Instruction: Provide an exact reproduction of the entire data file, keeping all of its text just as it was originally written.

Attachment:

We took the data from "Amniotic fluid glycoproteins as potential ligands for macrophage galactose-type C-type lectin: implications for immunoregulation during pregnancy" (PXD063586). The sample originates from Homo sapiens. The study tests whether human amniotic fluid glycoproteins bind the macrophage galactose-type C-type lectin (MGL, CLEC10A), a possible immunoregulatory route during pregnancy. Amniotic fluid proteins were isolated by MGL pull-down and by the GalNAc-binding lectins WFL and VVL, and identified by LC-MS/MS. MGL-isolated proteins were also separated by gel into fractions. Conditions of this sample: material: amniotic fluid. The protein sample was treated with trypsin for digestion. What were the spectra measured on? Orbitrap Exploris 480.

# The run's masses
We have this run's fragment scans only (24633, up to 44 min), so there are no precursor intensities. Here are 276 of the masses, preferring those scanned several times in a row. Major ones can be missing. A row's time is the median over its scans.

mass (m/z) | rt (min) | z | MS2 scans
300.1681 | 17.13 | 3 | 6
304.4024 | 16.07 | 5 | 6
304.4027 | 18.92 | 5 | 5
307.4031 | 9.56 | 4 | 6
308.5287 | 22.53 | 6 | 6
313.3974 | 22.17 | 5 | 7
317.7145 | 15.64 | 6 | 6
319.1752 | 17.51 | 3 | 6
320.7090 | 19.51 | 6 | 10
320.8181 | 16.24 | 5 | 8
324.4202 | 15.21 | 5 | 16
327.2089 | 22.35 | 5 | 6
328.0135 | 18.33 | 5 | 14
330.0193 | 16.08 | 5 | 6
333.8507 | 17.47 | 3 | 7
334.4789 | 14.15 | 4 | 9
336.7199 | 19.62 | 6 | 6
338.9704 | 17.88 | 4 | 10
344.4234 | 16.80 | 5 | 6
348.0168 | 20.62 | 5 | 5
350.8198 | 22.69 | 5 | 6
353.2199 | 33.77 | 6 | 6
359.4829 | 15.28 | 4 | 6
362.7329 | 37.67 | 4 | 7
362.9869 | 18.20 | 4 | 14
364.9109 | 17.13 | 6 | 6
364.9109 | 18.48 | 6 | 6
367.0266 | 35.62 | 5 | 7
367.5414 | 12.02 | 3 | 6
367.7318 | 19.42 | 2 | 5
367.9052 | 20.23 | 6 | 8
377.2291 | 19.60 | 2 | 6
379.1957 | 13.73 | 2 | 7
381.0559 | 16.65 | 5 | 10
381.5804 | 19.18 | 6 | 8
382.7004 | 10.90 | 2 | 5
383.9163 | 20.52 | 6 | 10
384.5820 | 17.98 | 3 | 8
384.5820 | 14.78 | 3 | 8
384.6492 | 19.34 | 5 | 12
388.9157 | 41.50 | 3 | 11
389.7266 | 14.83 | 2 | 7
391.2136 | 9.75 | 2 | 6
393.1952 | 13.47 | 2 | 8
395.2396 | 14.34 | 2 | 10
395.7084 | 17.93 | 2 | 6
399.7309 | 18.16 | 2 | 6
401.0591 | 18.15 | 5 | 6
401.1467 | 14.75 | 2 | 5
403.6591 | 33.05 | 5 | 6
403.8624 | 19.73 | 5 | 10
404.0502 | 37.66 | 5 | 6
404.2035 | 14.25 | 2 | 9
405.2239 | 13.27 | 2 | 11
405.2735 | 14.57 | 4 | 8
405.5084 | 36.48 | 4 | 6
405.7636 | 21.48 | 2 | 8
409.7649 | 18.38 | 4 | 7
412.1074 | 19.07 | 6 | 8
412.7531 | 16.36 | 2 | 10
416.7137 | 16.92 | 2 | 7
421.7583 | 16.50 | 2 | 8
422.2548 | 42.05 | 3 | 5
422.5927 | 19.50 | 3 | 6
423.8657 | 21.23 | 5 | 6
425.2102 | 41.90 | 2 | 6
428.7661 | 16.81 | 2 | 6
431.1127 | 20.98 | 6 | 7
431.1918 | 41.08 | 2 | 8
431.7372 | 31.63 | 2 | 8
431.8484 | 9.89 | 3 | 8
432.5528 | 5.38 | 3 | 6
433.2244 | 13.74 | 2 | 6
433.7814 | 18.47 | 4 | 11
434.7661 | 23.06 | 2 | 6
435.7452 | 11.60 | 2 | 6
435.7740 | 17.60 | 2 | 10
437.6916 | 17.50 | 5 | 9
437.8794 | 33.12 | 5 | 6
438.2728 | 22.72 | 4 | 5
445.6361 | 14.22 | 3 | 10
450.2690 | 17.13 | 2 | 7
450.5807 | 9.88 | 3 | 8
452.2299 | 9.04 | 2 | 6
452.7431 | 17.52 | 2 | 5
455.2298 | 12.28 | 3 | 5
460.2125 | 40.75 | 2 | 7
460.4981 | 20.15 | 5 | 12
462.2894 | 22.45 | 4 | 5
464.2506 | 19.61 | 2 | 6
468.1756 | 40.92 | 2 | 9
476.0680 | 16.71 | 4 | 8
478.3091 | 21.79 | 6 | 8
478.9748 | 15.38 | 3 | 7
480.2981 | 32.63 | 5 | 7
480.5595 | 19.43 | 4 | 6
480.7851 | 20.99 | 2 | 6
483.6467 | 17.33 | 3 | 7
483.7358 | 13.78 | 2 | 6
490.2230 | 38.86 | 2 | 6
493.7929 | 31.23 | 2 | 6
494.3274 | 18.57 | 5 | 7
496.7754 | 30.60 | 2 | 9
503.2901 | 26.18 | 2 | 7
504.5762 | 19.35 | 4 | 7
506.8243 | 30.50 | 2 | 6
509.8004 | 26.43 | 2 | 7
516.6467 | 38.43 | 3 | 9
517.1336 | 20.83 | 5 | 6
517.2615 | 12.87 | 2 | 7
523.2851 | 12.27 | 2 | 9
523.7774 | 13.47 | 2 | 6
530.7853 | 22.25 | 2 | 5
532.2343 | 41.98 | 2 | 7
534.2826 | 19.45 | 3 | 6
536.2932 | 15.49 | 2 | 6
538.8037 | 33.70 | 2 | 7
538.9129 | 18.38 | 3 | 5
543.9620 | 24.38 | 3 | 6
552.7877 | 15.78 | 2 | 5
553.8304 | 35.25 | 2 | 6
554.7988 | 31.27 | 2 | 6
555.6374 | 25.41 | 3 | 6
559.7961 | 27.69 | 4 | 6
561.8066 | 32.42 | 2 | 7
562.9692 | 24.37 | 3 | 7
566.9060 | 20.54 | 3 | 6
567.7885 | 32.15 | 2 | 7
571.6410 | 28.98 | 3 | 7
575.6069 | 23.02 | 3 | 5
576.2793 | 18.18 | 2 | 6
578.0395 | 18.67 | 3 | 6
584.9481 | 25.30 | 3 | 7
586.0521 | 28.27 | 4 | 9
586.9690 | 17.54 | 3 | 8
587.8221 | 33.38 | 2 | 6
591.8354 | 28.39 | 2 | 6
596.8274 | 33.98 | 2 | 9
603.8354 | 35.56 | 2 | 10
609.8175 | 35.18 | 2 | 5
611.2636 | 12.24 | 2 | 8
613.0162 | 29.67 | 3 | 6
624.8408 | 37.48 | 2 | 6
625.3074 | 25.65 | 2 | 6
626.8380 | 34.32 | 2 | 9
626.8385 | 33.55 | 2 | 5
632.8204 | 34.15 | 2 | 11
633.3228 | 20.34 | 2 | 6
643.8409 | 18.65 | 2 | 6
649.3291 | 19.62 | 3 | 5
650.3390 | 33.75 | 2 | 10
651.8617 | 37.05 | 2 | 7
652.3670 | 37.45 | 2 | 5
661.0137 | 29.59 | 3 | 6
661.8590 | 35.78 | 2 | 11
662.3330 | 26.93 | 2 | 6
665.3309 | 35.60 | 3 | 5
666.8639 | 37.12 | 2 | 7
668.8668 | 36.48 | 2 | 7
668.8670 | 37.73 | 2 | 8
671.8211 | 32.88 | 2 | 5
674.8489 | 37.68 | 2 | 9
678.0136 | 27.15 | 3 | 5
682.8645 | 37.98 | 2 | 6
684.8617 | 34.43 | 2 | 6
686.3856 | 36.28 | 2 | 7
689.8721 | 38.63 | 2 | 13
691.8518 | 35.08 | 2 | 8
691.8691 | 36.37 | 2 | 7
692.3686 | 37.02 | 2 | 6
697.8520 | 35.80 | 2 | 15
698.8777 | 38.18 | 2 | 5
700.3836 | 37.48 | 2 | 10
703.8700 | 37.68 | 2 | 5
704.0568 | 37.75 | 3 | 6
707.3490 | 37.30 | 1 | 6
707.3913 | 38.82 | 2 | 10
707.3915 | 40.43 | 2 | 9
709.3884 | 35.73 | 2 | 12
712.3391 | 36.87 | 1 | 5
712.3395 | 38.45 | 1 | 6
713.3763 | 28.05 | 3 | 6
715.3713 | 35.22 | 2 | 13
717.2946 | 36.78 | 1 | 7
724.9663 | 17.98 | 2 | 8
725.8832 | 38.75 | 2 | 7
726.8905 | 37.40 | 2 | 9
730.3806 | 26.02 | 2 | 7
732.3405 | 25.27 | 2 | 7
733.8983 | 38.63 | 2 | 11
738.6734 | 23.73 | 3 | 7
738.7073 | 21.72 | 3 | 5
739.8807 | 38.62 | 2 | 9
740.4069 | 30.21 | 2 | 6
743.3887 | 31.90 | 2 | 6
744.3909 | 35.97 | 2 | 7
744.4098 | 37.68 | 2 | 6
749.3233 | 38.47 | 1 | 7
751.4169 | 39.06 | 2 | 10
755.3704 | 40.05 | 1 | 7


We took the data from "Amniotic fluid glycoproteins as potential ligands for macrophage galactose-type C-type lectin: implications for immunoregulation during pregnancy" (PXD063586). The sample originates from Homo sapiens. The study tests whether human amniotic fluid glycoproteins bind the macrophage galactose-type C-type lectin (MGL, CLEC10A), a possible immunoregulatory route during pregnancy. Amniotic fluid proteins were isolated by MGL pull-down and by the GalNAc-binding lectins WFL and VVL, and identified by LC-MS/MS. MGL-isolated proteins were also separated by gel into fractions. Conditions of this sample: material: amniotic fluid. The protein sample was treated with trypsin for digestion. What were the spectra measured on? Orbitrap Exploris 480.

# The run's masses
We have this run's fragment scans only (24633, up to 44 min), so there are no precursor intensities. Here are 276 of the masses, preferring those scanned several times in a row. Major ones can be missing. A row's time is the median over its scans.

mass (m/z) | rt (min) | z | MS2 scans
300.1681 | 17.13 | 3 | 6
304.4024 | 16.07 | 5 | 6
304.4027 | 18.92 | 5 | 5
307.4031 | 9.56 | 4 | 6
308.5287 | 22.53 | 6 | 6
313.3974 | 22.17 | 5 | 7
317.7145 | 15.64 | 6 | 6
319.1752 | 17.51 | 3 | 6
320.7090 | 19.51 | 6 | 10
320.8181 | 16.24 | 5 | 8
324.4202 | 15.21 | 5 | 16
327.2089 | 22.35 | 5 | 6
328.0135 | 18.33 | 5 | 14
330.0193 | 16.08 | 5 | 6
333.8507 | 17.47 | 3 | 7
334.4789 | 14.15 | 4 | 9
336.7199 | 19.62 | 6 | 6
338.9704 | 17.88 | 4 | 10
344.4234 | 16.80 | 5 | 6
348.0168 | 20.62 | 5 | 5
350.8198 | 22.69 | 5 | 6
353.2199 | 33.77 | 6 | 6
359.4829 | 15.28 | 4 | 6
362.7329 | 37.67 | 4 | 7
362.9869 | 18.20 | 4 | 14
364.9109 | 17.13 | 6 | 6
364.9109 | 18.48 | 6 | 6
367.0266 | 35.62 | 5 | 7
367.5414 | 12.02 | 3 | 6
367.7318 | 19.42 | 2 | 5
367.9052 | 20.23 | 6 | 8
377.2291 | 19.60 | 2 | 6
379.1957 | 13.73 | 2 | 7
381.0559 | 16.65 | 5 | 10
381.5804 | 19.18 | 6 | 8
382.7004 | 10.90 | 2 | 5
383.9163 | 20.52 | 6 | 10
384.5820 | 17.98 | 3 | 8
384.5820 | 14.78 | 3 | 8
384.6492 | 19.34 | 5 | 12
388.9157 | 41.50 | 3 | 11
389.7266 | 14.83 | 2 | 7
391.2136 | 9.75 | 2 | 6
393.1952 | 13.47 | 2 | 8
395.2396 | 14.34 | 2 | 10
395.7084 | 17.93 | 2 | 6
399.7309 | 18.16 | 2 | 6
401.0591 | 18.15 | 5 | 6
401.1467 | 14.75 | 2 | 5
403.6591 | 33.05 | 5 | 6
403.8624 | 19.73 | 5 | 10
404.0502 | 37.66 | 5 | 6
404.2035 | 14.25 | 2 | 9
405.2239 | 13.27 | 2 | 11
405.2735 | 14.57 | 4 | 8
405.5084 | 36.48 | 4 | 6
405.7636 | 21.48 | 2 | 8
409.7649 | 18.38 | 4 | 7
412.1074 | 19.07 | 6 | 8
412.7531 | 16.36 | 2 | 10
416.7137 | 16.92 | 2 | 7
421.7583 | 16.50 | 2 | 8
422.2548 | 42.05 | 3 | 5
422.5927 | 19.50 | 3 | 6
423.8657 | 21.23 | 5 | 6
425.2102 | 41.90 | 2 | 6
428.7661 | 16.81 | 2 | 6
431.1127 | 20.98 | 6 | 7
431.1918 | 41.08 | 2 | 8
431.7372 | 31.63 | 2 | 8
431.8484 | 9.89 | 3 | 8
432.5528 | 5.38 | 3 | 6
433.2244 | 13.74 | 2 | 6
433.7814 | 18.47 | 4 | 11
434.7661 | 23.06 | 2 | 6
435.7452 | 11.60 | 2 | 6
435.7740 | 17.60 | 2 | 10
437.6916 | 17.50 | 5 | 9
437.8794 | 33.12 | 5 | 6
438.2728 | 22.72 | 4 | 5
445.6361 | 14.22 | 3 | 10
450.2690 | 17.13 | 2 | 7
450.5807 | 9.88 | 3 | 8
452.2299 | 9.04 | 2 | 6
452.7431 | 17.52 | 2 | 5
455.2298 | 12.28 | 3 | 5
460.2125 | 40.75 | 2 | 7
460.4981 | 20.15 | 5 | 12
462.2894 | 22.45 | 4 | 5
464.2506 | 19.61 | 2 | 6
468.1756 | 40.92 | 2 | 9
476.0680 | 16.71 | 4 | 8
478.3091 | 21.79 | 6 | 8
478.9748 | 15.38 | 3 | 7
480.2981 | 32.63 | 5 | 7
480.5595 | 19.43 | 4 | 6
480.7851 | 20.99 | 2 | 6
483.6467 | 17.33 | 3 | 7
483.7358 | 13.78 | 2 | 6
490.2230 | 38.86 | 2 | 6
493.7929 | 31.23 | 2 | 6
494.3274 | 18.57 | 5 | 7
496.7754 | 30.60 | 2 | 9
503.2901 | 26.18 | 2 | 7
504.5762 | 19.35 | 4 | 7
506.8243 | 30.50 | 2 | 6
509.8004 | 26.43 | 2 | 7
516.6467 | 38.43 | 3 | 9
517.1336 | 20.83 | 5 | 6
517.2615 | 12.87 | 2 | 7
523.2851 | 12.27 | 2 | 9
523.7774 | 13.47 | 2 | 6
530.7853 | 22.25 | 2 | 5
532.2343 | 41.98 | 2 | 7
534.2826 | 19.45 | 3 | 6
536.2932 | 15.49 | 2 | 6
538.8037 | 33.70 | 2 | 7
538.9129 | 18.38 | 3 | 5
543.9620 | 24.38 | 3 | 6
552.7877 | 15.78 | 2 | 5
553.8304 | 35.25 | 2 | 6
554.7988 | 31.27 | 2 | 6
555.6374 | 25.41 | 3 | 6
559.7961 | 27.69 | 4 | 6
561.8066 | 32.42 | 2 | 7
562.9692 | 24.37 | 3 | 7
566.9060 | 20.54 | 3 | 6
567.7885 | 32.15 | 2 | 7
571.6410 | 28.98 | 3 | 7
575.6069 | 23.02 | 3 | 5
576.2793 | 18.18 | 2 | 6
578.0395 | 18.67 | 3 | 6
584.9481 | 25.30 | 3 | 7
586.0521 | 28.27 | 4 | 9
586.9690 | 17.54 | 3 | 8
587.8221 | 33.38 | 2 | 6
591.8354 | 28.39 | 2 | 6
596.8274 | 33.98 | 2 | 9
603.8354 | 35.56 | 2 | 10
609.8175 | 35.18 | 2 | 5
611.2636 | 12.24 | 2 | 8
613.0162 | 29.67 | 3 | 6
624.8408 | 37.48 | 2 | 6
625.3074 | 25.65 | 2 | 6
626.8380 | 34.32 | 2 | 9
626.8385 | 33.55 | 2 | 5
632.8204 | 34.15 | 2 | 11
633.3228 | 20.34 | 2 | 6
643.8409 | 18.65 | 2 | 6
649.3291 | 19.62 | 3 | 5
650.3390 | 33.75 | 2 | 10
651.8617 | 37.05 | 2 | 7
652.3670 | 37.45 | 2 | 5
661.0137 | 29.59 | 3 | 6
661.8590 | 35.78 | 2 | 11
662.3330 | 26.93 | 2 | 6
665.3309 | 35.60 | 3 | 5
666.8639 | 37.12 | 2 | 7
668.8668 | 36.48 | 2 | 7
668.8670 | 37.73 | 2 | 8
671.8211 | 32.88 | 2 | 5
674.8489 | 37.68 | 2 | 9
678.0136 | 27.15 | 3 | 5
682.8645 | 37.98 | 2 | 6
684.8617 | 34.43 | 2 | 6
686.3856 | 36.28 | 2 | 7
689.8721 | 38.63 | 2 | 13
691.8518 | 35.08 | 2 | 8
691.8691 | 36.37 | 2 | 7
692.3686 | 37.02 | 2 | 6
697.8520 | 35.80 | 2 | 15
698.8777 | 38.18 | 2 | 5
700.3836 | 37.48 | 2 | 10
703.8700 | 37.68 | 2 | 5
704.0568 | 37.75 | 3 | 6
707.3490 | 37.30 | 1 | 6
707.3913 | 38.82 | 2 | 10
707.3915 | 40.43 | 2 | 9
709.3884 | 35.73 | 2 | 12
712.3391 | 36.87 | 1 | 5
712.3395 | 38.45 | 1 | 6
713.3763 | 28.05 | 3 | 6
715.3713 | 35.22 | 2 | 13
717.2946 | 36.78 | 1 | 7
724.9663 | 17.98 | 2 | 8
725.8832 | 38.75 | 2 | 7
726.8905 | 37.40 | 2 | 9
730.3806 | 26.02 | 2 | 7
732.3405 | 25.27 | 2 | 7
733.8983 | 38.63 | 2 | 11
738.6734 | 23.73 | 3 | 7
738.7073 | 21.72 | 3 | 5
739.8807 | 38.62 | 2 | 9
740.4069 | 30.21 | 2 | 6
743.3887 | 31.90 | 2 | 6
744.3909 | 35.97 | 2 | 7
744.4098 | 37.68 | 2 | 6
749.3233 | 38.47 | 1 | 7
751.4169 | 39.06 | 2 | 10
755.3704 | 40.05 | 1 | 7